Poor morale of patient access employees might stem from something as simple as a dress code. Patient access leaders must put staff feedback to good use.
Ask patient access employees to complete a survey about their supervisors.
Have managers complete an action plan on how they plan to improve.
Inform staff how concerns were resolved during staff meetings.
Patient access employees at Integris Health in Oklahoma City, OK, weren’t shy about letting their feelings be known regarding the department’s dress policy.
“We consistently heard they were being mistaken for clinical team members because they were wearing scrubs. We also consistently heard they didn’t want to be told what to wear,” says Amber J. Harris, administrative director of patient-centered access.
The department’s policy required female patient access employees to wear black pants, a black scrub jacket, and a shirt of their choice. Male employees wore a shirt, tie, slacks, and black scrub jacket. “We adopted a policy that simply states, ‘Patient access team members will dress professionally,’” says Harris. “The reaction was fantastic. They like the freedom to look nice and show their individuality.”
Simple changes such as this one can have a dramatic morale-boosting effect, but managers need to act on feedback to satisfy staff, says Harris.
Patient access leaders at Slidell, LA-based Ochsner Healthcare assess employee satisfaction in these ways:
Patient access staff complete a yearly employee engagement survey.
Employees are asked to agree or disagree with these statements about their managers:
— “My supervisor regularly gives me feedback on my work performance.”
— “I would recommend my supervisor to others as a good leader.”
— “The evaluation of my job performance by my supervisor is fair and objective.”
The manager’s score is compared to the “Best in Class” scoring for the healthcare industry. For example, the Best in Class score is 75 for the question on receiving feedback on work performance. “Proudly, I have one patient access manager that scored 77 for performance feedback and 94 as being fair and objective,” reports Tanya Powell, CHAM, director of patient access for Ochsner’s Northshore Region Facility and Clinics.
Patient access departments post a “Stoplight” report on bulletin boards.
A red light indicates the department has complications in meeting a goal. A yellow light indicates that the department is making progress toward a goal. A green light indicates that the goal was met.
“It allows the staff to understand our level of focus and keeps them updated,” says Powell. A very large bulletin board, hung prominently in each registration area, posts department metrics including satisfaction scores and point-of-service collections.
• Patient access leaders actively participate in the hospital’s Leadership Academy.
Powell recently completed a project measuring the effectiveness of communication in patient access. [The department’s computerized graphic presentation is included with the online issue. For assistance in accessing the online issue, contact customer service at [email protected] or (800) 688-2421. Also see related story in this issue on using email surveys to assess staff satisfaction with communication.]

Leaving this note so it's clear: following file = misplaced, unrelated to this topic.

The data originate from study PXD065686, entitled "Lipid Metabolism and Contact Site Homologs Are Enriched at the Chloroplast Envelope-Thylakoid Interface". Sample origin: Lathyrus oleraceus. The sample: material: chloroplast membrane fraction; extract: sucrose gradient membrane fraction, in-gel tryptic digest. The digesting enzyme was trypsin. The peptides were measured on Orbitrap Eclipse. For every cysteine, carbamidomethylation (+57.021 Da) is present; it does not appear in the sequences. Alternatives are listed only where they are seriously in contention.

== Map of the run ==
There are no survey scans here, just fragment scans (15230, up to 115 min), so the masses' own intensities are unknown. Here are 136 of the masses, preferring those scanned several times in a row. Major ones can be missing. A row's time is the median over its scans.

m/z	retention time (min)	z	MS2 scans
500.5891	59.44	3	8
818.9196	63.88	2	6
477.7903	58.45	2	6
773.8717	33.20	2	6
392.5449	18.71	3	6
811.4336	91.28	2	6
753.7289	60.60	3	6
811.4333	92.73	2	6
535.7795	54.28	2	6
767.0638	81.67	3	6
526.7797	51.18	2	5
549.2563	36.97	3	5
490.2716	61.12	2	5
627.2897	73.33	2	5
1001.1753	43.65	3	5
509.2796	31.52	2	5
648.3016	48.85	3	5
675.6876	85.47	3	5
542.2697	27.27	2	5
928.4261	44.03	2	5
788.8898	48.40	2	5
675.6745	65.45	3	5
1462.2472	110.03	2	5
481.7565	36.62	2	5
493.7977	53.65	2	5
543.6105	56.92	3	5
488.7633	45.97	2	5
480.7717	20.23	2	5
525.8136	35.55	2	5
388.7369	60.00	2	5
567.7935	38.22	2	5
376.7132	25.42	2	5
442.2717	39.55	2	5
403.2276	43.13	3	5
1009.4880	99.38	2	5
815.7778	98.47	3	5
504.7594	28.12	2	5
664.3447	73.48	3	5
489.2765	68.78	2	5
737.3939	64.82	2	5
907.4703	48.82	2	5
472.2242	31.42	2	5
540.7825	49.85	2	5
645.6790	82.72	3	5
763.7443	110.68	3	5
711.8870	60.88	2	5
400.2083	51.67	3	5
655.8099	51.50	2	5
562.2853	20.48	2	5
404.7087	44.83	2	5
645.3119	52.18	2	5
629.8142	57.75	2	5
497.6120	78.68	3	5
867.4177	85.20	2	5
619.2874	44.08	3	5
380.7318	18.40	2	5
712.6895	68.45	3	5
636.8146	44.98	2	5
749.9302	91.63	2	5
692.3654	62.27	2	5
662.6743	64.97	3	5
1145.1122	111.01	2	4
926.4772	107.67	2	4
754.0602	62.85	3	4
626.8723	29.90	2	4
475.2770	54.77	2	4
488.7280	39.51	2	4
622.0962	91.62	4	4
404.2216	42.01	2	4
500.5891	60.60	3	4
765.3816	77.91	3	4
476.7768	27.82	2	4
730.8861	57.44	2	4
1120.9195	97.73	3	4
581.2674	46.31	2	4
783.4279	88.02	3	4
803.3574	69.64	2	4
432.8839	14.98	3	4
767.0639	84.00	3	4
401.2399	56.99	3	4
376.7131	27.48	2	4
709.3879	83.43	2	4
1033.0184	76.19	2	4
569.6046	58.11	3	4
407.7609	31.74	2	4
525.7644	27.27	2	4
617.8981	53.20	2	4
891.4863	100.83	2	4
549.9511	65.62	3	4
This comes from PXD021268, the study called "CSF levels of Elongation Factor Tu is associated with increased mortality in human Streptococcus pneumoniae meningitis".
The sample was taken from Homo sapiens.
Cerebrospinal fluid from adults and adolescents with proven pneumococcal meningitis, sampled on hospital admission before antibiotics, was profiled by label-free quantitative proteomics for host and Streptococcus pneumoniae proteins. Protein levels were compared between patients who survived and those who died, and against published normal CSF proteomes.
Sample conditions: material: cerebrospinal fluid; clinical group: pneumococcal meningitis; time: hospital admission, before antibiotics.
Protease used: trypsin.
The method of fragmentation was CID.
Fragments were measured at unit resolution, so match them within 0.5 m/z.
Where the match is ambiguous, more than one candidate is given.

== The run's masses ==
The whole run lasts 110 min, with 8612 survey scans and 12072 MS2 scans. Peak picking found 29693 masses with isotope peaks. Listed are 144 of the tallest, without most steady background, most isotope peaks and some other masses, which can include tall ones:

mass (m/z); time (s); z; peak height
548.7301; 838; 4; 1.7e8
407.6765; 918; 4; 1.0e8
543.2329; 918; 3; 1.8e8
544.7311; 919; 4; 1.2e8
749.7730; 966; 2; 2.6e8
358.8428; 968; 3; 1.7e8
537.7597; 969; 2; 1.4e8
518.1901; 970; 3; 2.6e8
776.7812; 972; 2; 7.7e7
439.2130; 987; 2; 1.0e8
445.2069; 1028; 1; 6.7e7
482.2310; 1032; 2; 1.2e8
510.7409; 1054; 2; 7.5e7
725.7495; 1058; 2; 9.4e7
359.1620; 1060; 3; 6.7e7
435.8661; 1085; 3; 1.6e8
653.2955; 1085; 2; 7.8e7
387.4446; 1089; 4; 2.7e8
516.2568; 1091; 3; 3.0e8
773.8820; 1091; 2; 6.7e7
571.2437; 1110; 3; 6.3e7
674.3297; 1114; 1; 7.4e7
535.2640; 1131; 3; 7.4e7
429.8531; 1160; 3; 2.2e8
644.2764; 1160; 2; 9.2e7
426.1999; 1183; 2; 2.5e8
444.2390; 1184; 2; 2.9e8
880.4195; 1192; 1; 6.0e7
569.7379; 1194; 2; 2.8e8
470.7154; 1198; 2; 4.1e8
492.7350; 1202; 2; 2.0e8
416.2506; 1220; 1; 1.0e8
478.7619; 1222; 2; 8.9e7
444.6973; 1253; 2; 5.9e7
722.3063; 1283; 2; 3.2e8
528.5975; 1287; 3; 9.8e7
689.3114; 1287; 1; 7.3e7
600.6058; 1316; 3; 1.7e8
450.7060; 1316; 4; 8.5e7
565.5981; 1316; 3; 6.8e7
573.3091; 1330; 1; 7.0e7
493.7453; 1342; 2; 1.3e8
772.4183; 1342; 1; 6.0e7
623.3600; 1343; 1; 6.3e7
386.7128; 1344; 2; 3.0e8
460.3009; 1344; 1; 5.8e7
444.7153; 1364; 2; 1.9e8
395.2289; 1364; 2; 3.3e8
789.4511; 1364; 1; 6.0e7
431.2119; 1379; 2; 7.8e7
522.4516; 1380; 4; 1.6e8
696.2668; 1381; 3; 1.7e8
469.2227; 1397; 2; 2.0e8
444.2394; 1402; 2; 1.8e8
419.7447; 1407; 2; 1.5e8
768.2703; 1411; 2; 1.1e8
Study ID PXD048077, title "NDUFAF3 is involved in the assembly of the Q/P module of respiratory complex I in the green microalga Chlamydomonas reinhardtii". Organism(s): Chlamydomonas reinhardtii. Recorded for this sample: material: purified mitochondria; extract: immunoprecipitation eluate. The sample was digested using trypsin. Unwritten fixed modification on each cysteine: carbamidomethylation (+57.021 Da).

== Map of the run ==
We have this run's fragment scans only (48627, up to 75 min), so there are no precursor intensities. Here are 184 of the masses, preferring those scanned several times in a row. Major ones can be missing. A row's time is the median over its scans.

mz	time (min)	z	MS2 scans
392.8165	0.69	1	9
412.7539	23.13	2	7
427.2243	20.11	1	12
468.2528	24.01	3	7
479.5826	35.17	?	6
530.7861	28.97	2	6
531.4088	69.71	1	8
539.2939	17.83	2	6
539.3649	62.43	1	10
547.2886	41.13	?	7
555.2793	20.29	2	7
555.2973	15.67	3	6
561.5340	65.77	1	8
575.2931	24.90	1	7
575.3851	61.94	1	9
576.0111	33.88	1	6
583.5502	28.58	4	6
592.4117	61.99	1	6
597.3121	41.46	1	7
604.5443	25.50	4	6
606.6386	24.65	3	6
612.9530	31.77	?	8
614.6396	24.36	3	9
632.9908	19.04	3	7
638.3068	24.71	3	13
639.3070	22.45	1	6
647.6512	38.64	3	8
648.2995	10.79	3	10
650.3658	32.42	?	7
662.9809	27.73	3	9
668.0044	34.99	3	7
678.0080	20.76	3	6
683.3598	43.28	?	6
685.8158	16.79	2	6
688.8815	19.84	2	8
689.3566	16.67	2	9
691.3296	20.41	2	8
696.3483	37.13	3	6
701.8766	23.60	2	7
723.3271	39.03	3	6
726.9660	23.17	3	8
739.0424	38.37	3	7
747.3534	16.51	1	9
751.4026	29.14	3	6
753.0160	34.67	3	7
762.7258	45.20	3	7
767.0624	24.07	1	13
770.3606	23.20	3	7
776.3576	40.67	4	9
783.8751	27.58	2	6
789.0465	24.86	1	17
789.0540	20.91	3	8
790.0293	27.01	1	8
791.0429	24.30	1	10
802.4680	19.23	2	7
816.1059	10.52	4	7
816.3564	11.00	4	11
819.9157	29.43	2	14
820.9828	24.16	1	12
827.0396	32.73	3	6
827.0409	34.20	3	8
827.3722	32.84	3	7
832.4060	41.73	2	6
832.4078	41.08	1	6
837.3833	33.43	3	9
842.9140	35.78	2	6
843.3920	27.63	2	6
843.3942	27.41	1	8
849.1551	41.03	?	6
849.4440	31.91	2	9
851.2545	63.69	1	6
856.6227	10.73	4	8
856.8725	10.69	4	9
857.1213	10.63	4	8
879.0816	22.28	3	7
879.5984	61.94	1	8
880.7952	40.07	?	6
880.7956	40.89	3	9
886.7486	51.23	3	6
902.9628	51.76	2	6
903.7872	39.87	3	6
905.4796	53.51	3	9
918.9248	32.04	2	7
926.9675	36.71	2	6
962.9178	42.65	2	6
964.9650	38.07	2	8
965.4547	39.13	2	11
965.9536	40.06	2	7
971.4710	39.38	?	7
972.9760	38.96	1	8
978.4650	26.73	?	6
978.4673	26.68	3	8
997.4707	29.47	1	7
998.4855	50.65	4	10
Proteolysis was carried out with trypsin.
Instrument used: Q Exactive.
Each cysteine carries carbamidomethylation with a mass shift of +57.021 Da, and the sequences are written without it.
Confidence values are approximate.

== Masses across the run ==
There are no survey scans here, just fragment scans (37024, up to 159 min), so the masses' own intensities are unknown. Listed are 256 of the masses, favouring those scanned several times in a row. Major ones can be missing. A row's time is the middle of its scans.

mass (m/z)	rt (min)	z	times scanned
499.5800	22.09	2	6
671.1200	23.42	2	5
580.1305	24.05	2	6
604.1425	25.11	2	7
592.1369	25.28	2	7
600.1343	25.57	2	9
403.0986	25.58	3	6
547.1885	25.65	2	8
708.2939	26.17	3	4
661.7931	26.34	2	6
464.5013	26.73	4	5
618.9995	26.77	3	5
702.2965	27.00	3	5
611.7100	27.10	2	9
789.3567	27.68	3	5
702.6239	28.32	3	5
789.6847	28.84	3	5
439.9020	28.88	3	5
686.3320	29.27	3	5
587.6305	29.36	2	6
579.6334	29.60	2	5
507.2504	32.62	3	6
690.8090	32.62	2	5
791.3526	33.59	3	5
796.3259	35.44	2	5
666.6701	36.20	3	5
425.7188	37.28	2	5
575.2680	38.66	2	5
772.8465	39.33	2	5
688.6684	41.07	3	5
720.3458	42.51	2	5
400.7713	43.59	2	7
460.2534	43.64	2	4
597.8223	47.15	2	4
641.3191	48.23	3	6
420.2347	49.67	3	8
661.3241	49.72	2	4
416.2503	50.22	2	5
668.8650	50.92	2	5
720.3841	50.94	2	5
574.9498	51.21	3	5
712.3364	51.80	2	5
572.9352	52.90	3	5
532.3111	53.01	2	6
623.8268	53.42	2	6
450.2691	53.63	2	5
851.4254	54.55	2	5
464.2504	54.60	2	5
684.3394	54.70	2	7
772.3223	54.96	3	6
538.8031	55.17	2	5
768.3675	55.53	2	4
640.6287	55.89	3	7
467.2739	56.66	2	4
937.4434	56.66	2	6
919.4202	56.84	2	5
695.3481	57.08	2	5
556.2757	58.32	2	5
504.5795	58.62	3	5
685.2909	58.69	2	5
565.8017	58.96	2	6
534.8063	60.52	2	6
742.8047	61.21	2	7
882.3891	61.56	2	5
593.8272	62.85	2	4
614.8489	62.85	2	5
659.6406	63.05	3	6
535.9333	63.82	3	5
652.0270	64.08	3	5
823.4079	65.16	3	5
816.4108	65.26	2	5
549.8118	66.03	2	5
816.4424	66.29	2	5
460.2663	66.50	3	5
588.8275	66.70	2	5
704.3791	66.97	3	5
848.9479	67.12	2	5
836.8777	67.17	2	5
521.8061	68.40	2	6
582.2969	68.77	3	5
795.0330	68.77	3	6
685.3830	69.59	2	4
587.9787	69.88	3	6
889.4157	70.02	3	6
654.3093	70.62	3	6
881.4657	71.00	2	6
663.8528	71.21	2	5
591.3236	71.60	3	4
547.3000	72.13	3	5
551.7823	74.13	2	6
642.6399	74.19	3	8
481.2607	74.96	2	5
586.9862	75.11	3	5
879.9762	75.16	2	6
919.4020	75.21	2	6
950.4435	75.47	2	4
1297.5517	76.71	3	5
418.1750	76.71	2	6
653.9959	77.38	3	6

Patient access managers ask specific questions when rounding in the department.
Here are three questions that are asked, and feedback is given by staff:
1. What is working well within the department? Staff asked that the house supervisor assist with coordinating patient transport. They also reported that they were continually distracted by employees in other departments. Preoperative nurses and laboratory technicians would frequently ask the registration clerk if they knew where a patient or order was, when the registration clerk was with another patient.
“It was constant interruptions,” says Powell. “Now they have to go to the supervisor to inquire. We determine if a rep needs to be interrupted, or we look up the information ourselves.”
2. Do you have the tools and resources to perform your job?
Insurance verifiers were frustrated because scanners could be used only by one person at a time. The scanners were reprogrammed for multiple users.
3. What areas require focus and attention?
Emergency department registrars reported confusion on how to properly admit a hospice patient. They also had problems with patient identification.
“Arm banding is now performed by the ED triage team as a second patient identifier, so that patient access does not have to chase down and locate the patient,” says Powell.
Staff want involvement
Patient access employees at Peoria, IL-based OSF Healthcare System are regularly surveyed about their opinions regarding their direct manager. Each area receives a score of Tier 1, Tier 2, or Tier 3. Regardless of the score, an action plan is developed.
“Even with a very high-scoring department, there is always something that can be done to make the department better,” says Jessica Atkinson, patient access services manager.
Atkinson’s department managers received a Tier 2 score. “Overall, staff are pretty satisfied. But we still identified an area of improvement,” she says. The survey shows that staff members wanted to feel more involved with decisions that affect their work.
“During monthly staff meetings, I now include a slide on concerns that employees had and how they were resolved,” says Atkinson.
Jessica Atkinson, Patient Access Services Manager, OSF Healthcare System, Peoria, IL. Phone: (309) 683-3175. Email: [email protected].
Amber J. Harris, Patient-Centered Access, Integris Health, Oklahoma City, OK. Phone: (405) 713-5547. Email: [email protected].
Tanya Powell, CHAM, Patient Access Director, Northshore Region Facility and Clinics, Ochsner Healthcare, Slidell, LA. Phone: (985) 646-5132. Email: [email protected].